At this point, it should be mentioned that the Enterprise was equipped with one of the earlier radar installations and it seemed to be operating satisfactorily according to Chief Warrant Officer Abernathy.
The picket boat frequently reception improved greatly as the taskforce proceeded toward Tokyo and the intercept unit was receiving most, if not all, the traffic originated by these “boats.” This information was relayed by Lt. Slonim to Admiral Halsey of course; CWO Abernathy was also aware of the situation and used the opportunity to alert the radar operators.
During the night hours of April 16th or early morning hours of April 17th the radar picked up surface ships many miles distant. These were assumed to be enemy units of the picket boat force and the Fleet Commander initiated evasive action in an effort to avoid detection. There was great concern here as to whether the task force had been sighted by the enemy and, if so, that the mission would have to be aborted. The intercept unit closely monitored the picket boat frequencies to determine if enemy sighting reports had been transmitted but detected none. This was a major contribution the intercept unit to the fleet commander who then decided, based on this and other information, to resume course toward the objective.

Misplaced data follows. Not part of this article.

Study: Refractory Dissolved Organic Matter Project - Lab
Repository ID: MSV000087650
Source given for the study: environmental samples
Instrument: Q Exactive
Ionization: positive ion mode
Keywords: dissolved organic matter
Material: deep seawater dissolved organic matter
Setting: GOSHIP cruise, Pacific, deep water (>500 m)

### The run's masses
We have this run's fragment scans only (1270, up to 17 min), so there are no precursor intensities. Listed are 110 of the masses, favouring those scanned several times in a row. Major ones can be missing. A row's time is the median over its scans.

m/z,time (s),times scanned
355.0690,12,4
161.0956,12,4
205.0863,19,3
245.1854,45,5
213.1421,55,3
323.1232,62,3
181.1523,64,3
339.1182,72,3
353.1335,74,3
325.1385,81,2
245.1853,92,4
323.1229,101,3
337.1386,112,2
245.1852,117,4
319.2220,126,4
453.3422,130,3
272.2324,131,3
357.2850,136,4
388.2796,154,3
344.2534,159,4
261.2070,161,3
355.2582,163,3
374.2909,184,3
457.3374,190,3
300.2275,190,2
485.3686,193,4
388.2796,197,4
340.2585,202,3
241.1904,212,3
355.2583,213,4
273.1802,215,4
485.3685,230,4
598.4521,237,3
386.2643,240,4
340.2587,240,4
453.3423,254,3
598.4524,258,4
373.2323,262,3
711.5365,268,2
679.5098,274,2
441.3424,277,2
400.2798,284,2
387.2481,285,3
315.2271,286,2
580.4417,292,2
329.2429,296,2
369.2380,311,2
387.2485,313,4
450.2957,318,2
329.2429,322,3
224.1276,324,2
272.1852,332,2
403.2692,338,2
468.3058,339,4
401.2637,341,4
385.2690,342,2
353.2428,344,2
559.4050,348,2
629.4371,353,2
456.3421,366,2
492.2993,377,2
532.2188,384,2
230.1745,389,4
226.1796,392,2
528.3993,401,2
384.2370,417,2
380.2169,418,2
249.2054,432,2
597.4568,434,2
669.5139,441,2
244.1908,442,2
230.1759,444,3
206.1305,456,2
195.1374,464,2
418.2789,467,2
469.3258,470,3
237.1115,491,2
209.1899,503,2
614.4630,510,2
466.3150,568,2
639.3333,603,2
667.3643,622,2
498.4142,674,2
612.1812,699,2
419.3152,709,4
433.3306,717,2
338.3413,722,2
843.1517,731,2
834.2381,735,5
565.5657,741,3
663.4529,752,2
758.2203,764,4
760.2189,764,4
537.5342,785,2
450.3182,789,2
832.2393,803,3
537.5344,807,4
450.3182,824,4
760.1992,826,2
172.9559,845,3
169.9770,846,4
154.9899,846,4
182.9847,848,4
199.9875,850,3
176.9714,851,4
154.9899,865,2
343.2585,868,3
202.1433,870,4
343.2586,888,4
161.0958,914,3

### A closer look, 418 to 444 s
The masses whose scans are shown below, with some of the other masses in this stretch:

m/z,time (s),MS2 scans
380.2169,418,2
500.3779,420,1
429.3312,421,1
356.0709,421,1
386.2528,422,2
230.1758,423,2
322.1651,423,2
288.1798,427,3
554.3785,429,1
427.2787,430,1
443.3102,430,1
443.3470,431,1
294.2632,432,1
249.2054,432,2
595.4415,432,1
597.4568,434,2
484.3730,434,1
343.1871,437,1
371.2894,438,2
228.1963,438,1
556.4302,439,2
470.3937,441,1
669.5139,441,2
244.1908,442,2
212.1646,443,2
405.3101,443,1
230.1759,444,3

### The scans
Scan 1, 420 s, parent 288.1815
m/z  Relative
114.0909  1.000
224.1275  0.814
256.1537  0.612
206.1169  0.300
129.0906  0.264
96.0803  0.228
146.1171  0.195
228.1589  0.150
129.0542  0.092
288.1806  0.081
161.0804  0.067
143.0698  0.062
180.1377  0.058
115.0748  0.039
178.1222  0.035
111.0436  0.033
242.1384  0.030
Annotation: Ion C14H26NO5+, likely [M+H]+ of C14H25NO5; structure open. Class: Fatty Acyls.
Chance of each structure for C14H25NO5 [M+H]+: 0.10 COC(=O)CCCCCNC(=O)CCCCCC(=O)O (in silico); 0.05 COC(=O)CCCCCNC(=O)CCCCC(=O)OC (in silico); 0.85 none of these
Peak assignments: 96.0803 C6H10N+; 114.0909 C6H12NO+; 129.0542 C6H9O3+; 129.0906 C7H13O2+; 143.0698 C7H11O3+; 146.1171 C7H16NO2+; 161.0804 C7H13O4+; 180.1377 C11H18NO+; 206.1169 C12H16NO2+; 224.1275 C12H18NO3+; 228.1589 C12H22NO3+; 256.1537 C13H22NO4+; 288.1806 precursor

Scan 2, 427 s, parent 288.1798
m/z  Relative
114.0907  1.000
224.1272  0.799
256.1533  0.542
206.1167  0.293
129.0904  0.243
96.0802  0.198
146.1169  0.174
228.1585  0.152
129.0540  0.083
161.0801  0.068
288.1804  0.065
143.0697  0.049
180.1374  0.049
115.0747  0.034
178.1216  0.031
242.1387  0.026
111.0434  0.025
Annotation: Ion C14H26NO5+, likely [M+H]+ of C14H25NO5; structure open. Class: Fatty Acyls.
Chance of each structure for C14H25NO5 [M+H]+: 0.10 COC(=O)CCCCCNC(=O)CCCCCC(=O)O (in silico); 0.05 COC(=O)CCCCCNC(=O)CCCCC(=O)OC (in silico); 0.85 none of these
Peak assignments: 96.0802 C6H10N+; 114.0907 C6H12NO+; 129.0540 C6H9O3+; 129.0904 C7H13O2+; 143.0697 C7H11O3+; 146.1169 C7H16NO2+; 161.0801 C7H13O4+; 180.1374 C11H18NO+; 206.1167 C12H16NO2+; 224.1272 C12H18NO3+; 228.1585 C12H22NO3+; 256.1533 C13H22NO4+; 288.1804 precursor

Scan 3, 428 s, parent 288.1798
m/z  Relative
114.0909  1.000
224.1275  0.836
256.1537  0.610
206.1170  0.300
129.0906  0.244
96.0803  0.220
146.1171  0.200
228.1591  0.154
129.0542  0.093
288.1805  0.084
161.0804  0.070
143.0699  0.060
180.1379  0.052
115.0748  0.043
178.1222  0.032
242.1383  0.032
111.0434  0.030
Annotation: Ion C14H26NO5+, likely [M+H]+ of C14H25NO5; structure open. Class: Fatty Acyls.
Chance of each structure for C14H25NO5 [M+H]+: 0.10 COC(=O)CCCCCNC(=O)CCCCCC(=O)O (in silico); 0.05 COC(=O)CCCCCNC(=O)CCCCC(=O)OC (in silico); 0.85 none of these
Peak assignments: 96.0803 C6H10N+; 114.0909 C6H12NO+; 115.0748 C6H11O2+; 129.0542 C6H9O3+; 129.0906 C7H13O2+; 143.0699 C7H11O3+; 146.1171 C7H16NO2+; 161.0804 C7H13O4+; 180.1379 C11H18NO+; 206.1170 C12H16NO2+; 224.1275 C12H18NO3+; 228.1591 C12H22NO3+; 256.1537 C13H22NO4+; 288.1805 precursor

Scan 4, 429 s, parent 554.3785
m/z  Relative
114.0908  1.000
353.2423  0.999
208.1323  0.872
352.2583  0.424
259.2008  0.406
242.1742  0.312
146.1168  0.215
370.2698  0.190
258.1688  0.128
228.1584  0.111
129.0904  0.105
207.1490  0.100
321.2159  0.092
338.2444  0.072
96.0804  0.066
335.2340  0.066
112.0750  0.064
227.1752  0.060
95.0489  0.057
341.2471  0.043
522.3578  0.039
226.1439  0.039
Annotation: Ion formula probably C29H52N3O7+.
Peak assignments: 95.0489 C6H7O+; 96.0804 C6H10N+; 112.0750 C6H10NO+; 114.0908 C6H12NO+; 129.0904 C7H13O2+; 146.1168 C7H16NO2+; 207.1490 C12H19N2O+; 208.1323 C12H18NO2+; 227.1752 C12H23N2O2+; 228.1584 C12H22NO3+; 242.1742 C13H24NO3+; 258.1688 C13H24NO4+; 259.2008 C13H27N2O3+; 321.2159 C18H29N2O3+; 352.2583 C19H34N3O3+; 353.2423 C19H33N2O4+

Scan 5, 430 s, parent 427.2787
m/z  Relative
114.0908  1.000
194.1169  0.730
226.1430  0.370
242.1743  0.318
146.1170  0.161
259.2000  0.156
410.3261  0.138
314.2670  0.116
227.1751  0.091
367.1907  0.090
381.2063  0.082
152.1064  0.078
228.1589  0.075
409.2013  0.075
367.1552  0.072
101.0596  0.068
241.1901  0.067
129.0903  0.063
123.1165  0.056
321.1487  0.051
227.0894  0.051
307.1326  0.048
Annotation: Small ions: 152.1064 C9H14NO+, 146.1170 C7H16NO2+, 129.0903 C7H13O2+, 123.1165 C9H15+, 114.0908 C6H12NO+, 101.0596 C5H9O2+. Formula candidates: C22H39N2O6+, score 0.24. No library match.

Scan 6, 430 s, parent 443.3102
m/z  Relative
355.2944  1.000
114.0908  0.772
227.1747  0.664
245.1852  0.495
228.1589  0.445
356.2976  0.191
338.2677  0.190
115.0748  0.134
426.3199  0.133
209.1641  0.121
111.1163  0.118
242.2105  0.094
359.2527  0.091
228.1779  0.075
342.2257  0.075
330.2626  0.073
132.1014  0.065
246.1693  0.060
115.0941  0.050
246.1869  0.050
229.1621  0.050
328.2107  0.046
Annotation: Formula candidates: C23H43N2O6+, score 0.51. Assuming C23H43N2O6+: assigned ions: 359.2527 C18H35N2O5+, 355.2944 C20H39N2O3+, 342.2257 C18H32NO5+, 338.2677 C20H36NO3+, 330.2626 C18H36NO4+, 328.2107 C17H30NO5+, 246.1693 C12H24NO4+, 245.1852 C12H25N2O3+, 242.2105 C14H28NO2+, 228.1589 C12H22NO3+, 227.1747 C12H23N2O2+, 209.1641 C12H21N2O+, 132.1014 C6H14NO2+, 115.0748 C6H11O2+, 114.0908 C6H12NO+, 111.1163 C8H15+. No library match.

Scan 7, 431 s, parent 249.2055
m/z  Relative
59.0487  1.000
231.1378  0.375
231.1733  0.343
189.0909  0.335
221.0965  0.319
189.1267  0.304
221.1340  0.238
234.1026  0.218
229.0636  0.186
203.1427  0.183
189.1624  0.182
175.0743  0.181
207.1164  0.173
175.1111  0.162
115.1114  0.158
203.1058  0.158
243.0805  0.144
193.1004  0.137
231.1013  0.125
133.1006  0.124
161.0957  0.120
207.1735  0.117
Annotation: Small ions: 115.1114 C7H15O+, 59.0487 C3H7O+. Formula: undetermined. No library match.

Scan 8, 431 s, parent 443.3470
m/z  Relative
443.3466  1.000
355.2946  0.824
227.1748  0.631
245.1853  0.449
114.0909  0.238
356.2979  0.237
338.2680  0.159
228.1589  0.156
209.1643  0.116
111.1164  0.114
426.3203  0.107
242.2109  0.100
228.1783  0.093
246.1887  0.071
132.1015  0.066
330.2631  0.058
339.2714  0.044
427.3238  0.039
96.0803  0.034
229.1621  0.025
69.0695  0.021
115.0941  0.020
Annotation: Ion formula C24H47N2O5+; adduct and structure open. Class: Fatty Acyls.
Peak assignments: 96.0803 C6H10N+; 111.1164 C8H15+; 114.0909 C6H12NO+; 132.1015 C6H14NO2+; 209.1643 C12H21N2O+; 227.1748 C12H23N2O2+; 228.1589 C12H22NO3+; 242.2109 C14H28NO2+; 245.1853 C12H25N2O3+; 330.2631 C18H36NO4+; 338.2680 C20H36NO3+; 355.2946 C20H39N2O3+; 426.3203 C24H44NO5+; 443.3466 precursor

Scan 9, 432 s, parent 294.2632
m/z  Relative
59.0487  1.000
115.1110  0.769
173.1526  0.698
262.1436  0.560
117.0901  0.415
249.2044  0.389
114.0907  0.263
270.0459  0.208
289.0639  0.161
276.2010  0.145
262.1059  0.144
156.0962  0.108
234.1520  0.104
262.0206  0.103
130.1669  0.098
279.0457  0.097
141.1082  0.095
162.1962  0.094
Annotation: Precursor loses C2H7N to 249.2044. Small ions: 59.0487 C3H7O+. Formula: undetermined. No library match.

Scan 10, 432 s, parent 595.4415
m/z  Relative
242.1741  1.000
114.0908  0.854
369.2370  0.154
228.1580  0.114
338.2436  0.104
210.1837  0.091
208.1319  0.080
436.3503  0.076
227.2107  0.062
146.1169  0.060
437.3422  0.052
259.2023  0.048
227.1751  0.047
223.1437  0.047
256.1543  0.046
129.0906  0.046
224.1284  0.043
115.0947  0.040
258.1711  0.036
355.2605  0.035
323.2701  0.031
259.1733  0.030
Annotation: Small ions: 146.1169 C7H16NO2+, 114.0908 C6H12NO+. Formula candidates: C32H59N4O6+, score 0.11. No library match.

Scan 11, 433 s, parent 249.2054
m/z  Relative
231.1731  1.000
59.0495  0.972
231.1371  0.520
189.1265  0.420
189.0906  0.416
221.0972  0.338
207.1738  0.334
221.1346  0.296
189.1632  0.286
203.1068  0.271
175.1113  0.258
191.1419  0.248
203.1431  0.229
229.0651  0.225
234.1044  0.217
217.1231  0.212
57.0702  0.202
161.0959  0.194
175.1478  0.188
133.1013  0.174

Bad luck lay ahead however. On the morning of April 18th, approximately 8:00 A.M., the taskforce encountered several picket boats head on. For reasons unknown, the radar had not detected the enemy; further, the intercept unit had detected no reports of sightings originated by the picket boats. It was theorized that the picket boats were just as surprised as we were. The taskforce neither slowed nor changed course. Admiral Halsey directed the cruisers and destroyers to break formation, sink all picket boats and then resume steaming position. The intercept unit placed all members on watch, monitoring as many frequencies as possible. The U.S.S. Savannah blew the largest picket boat out of the water with a full turret salvo. We believe it was this boat from which five enemy crewmen were rescued after the boat sank. (Lt. Slonim interrogated these prisoners later but stated he obtained very little useful information). Other taskforce units dropped back on a search and destroy mission, sinking all other picket boats. We could hear the firing in the distance. The Enterprise also launched aircraft to locate and destroy the picket boat force we had eluded a few hours earlier.